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The economic policies of the 1980s resulted in many unforeseen social trends. The most malignant of these has been the unprecedented rise, since 1987, in crimes of violence against the person, especially among juveniles. Using their own official statistics, author Oliver James demonstrates that Home Office claims that violence has not been growing are false. Public debates about violence tend to centre on single-cause explanations, such as moral fecklessness, single parenting, depictions of violence in films and videos, and even genetics. If their is a single-cause, argues author Oliver James, it is to be found in the far more complex issue of inequality. Since the 1980s, the gap between the rich and the poor has widened. There is less welfare and worse welfare for the disadvantaged. Furthermore, a winner-loser culture has emerged, with the disadvantaged deemed the 'losers'. James proposes a 'lagged' theory of violence causation. He demonstrates that the rise in numbers of low income families in the early 1980s caused another rise from the late 1980s onwards: violence against the person. Separating the evidence concerning the causes of violence from that concerned with criminality in general, James links trends in social, familial and economic deprivation to show how inequality provides a breeding ground for violence, historically and cross-nationally.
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"Provide(s) an interesting overview of some of the economic, sociological, familial and psychological factors that may contribute to the development of aggressive and violent behaviour in young people." -- Clinical Child Psychology and Psychiatry Vol 2
'I find the book invaluable in addressing, as a psychologist or social psychologist, the links between increasing inequality - which equals poverty for all practical purposes - maternal depression and male violence. This is both original and powerful, and very persuasive.' -- Professor David Downes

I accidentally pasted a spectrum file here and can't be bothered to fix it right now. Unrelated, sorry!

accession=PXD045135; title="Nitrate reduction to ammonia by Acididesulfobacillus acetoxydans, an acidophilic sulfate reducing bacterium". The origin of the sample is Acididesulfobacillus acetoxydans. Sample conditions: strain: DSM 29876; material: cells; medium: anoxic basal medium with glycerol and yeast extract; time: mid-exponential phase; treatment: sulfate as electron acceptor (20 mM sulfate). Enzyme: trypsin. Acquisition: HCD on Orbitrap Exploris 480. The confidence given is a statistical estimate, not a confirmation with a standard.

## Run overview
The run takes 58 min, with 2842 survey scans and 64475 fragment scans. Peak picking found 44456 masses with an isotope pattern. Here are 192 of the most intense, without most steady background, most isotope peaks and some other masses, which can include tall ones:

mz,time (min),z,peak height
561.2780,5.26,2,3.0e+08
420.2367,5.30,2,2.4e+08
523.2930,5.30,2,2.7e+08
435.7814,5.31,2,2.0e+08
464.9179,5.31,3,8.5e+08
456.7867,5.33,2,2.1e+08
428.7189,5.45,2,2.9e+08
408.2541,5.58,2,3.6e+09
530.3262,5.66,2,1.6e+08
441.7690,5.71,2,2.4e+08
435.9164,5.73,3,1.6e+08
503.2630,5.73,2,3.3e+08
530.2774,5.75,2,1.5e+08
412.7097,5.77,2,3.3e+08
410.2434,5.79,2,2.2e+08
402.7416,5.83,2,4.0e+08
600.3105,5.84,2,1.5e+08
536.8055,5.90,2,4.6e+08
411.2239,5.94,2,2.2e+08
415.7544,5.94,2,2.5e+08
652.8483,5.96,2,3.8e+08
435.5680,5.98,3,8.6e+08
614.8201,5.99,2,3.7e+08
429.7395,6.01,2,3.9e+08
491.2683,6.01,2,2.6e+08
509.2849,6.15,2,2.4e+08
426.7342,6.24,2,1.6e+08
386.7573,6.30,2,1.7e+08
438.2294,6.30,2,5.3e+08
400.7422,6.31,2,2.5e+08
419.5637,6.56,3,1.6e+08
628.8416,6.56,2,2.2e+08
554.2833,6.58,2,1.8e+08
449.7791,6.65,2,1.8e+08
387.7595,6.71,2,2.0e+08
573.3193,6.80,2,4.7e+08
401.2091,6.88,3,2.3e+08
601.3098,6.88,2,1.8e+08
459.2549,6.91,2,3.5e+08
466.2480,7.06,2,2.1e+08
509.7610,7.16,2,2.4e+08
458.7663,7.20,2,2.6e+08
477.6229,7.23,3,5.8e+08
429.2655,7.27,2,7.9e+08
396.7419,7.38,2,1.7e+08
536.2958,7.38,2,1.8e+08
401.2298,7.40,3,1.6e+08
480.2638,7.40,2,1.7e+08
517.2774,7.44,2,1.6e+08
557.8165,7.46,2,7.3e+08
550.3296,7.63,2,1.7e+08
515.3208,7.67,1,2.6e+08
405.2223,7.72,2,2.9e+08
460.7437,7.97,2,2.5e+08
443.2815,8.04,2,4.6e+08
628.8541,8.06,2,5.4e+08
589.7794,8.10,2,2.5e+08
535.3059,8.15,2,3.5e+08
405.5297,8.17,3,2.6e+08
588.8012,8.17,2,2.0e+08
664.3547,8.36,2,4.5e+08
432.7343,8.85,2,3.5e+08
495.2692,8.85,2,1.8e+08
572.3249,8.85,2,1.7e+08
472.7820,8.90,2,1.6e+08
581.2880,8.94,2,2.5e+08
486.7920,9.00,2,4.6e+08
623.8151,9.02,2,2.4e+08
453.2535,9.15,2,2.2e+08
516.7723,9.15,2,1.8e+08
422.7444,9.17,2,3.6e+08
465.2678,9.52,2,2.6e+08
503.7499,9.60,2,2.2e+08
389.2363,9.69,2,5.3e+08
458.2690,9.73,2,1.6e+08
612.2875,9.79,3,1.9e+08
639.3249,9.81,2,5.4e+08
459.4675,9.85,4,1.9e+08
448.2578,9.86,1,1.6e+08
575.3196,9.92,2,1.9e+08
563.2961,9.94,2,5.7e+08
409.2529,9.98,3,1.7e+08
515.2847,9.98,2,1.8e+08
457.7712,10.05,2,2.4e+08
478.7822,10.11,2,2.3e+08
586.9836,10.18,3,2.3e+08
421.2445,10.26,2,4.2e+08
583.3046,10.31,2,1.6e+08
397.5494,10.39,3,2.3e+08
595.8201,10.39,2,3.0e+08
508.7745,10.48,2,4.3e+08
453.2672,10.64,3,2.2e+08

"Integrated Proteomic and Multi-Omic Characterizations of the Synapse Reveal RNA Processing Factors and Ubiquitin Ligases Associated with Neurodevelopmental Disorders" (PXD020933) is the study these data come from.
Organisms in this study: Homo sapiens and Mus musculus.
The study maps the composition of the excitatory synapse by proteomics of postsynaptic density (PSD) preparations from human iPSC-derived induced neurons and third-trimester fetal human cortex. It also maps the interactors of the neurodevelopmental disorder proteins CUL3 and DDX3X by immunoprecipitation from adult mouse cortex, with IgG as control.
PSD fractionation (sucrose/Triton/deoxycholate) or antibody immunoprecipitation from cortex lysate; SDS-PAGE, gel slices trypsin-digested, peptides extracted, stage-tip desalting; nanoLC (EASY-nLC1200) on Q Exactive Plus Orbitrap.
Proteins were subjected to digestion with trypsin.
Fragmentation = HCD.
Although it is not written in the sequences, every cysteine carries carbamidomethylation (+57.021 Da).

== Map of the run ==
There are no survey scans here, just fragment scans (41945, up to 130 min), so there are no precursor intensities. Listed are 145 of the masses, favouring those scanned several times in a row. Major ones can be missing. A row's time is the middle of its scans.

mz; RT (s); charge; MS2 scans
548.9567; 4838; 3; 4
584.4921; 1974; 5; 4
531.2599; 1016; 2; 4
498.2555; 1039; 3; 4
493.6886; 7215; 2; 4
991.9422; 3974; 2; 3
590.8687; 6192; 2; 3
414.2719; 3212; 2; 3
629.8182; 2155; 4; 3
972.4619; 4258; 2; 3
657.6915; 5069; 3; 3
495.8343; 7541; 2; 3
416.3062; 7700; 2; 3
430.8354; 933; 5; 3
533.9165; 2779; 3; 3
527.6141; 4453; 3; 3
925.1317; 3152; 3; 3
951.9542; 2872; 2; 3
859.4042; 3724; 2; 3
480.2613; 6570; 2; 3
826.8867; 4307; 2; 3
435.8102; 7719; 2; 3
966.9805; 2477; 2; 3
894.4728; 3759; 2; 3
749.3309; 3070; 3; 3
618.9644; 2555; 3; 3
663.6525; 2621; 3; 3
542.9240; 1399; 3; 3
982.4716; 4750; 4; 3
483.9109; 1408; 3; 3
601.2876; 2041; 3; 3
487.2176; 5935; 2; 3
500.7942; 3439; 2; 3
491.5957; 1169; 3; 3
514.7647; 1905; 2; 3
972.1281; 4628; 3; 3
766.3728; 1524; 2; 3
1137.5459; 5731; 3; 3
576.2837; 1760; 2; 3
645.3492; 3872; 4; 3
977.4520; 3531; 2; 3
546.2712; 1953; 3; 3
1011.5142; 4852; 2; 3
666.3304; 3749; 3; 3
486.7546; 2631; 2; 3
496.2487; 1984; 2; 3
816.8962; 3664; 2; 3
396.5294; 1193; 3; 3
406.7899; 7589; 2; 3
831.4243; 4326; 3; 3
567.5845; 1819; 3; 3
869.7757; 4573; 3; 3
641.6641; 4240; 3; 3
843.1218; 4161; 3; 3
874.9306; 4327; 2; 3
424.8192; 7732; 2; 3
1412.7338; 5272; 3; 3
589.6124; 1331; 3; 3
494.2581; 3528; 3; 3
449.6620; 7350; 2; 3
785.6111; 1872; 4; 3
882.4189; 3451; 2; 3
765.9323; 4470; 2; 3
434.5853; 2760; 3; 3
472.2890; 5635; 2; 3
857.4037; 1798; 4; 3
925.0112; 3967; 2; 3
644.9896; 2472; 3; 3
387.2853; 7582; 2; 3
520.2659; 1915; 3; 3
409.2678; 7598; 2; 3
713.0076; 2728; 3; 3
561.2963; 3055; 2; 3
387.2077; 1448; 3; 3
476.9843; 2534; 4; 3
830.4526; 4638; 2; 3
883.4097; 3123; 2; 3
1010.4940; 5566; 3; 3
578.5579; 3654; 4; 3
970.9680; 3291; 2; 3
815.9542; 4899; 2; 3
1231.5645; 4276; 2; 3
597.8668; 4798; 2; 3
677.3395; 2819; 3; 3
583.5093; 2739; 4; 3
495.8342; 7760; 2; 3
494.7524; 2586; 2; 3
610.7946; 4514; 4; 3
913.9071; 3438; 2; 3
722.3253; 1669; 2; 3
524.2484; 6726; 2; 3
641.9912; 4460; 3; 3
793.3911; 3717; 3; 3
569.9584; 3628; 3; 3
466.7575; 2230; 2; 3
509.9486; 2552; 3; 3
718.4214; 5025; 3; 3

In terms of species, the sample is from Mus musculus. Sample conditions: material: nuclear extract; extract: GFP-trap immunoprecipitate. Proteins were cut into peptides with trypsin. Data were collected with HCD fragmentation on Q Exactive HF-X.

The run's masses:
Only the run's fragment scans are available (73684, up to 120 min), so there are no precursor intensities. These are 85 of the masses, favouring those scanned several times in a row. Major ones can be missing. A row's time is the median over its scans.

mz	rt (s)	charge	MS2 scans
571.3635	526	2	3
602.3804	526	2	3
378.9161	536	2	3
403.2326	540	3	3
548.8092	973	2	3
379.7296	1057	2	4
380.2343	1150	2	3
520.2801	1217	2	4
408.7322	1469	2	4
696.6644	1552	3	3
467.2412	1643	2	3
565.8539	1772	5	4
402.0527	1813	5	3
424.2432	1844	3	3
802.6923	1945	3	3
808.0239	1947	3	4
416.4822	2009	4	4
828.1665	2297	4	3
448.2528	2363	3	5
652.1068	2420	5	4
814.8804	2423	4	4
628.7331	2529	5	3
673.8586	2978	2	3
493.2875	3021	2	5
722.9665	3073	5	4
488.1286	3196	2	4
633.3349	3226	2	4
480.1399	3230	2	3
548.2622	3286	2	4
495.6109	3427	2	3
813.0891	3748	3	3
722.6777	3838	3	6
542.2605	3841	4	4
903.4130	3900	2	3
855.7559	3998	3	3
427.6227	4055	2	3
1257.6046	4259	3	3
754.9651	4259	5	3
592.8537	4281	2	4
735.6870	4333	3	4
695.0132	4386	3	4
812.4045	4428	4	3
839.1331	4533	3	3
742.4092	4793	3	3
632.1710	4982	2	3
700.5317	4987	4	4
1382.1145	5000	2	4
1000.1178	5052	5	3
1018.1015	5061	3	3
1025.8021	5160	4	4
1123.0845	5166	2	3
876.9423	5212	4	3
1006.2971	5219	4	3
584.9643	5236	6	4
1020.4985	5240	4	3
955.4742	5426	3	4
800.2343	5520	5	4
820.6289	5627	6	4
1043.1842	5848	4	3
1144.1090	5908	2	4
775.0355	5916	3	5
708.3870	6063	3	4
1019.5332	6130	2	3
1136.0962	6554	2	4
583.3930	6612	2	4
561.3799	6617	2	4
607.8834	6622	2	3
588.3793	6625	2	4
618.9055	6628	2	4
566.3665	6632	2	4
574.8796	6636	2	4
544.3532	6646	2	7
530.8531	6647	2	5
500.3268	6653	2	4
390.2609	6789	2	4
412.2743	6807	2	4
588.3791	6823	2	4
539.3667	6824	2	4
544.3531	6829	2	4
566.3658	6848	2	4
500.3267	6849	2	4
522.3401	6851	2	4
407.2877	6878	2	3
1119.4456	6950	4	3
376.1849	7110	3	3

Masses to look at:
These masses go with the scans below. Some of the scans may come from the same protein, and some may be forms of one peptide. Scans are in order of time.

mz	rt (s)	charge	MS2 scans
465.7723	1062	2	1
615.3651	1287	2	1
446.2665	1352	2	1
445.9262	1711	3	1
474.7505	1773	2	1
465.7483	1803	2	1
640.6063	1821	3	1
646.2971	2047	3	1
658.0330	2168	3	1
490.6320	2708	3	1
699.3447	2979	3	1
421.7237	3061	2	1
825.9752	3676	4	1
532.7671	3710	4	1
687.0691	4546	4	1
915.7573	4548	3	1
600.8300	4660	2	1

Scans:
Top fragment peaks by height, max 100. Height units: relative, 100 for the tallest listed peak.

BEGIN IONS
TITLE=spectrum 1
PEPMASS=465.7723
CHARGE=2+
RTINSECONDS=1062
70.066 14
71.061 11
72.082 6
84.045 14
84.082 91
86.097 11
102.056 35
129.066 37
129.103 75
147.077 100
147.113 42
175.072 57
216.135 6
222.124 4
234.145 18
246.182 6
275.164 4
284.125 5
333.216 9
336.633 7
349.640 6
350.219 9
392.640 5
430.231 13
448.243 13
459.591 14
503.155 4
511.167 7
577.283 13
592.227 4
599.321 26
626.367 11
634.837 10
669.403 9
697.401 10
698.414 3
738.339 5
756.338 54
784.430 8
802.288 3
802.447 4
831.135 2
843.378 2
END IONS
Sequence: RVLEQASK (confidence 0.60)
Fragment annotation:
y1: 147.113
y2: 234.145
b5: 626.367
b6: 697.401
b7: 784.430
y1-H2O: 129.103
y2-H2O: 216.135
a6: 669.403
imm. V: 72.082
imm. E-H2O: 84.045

'Suited to professionals trying to ensure that today's young bullies do not become the next generation of violent criminals.' -- The Sunday Times
'The most detailed study yet of Home Office crime statistics.' -- Daily Telegraph
Since the 1980s, the gap between the rich and the poor has widened - a winner-loser culture has emerged, with the disadvantaged deemed the 'losers'. Oliver James shows how inequality serves to provide the breeding ground for violence and the conditions by which it is perpetuated.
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Book Description Free Association Books, 1995. Condition: Very Good. Former Library book. Great condition for a used book! Minimal wear. Seller Inventory # GRP8569762
Book Description Free Association Books, 1995. Condition: Good. This is an ex-library book and may have the usual library/used-book markings inside.This book has hardback covers. In good all round condition. Please note the Image in this listing is a stock photo and may not match the covers of the actual item,450grams, ISBN:1853433098. Seller Inventory # 5746992
Book Description Free Association Books, 1995. Condition: Good. A+ Customer service! Satisfaction Guaranteed! Book is in Used-Good condition. Pages and cover are clean and intact. Used items may not include supplementary materials such as CDs or access codes. May show signs of minor shelf wear and contain limited notes and highlighting. Seller Inventory # 1853433098-2-4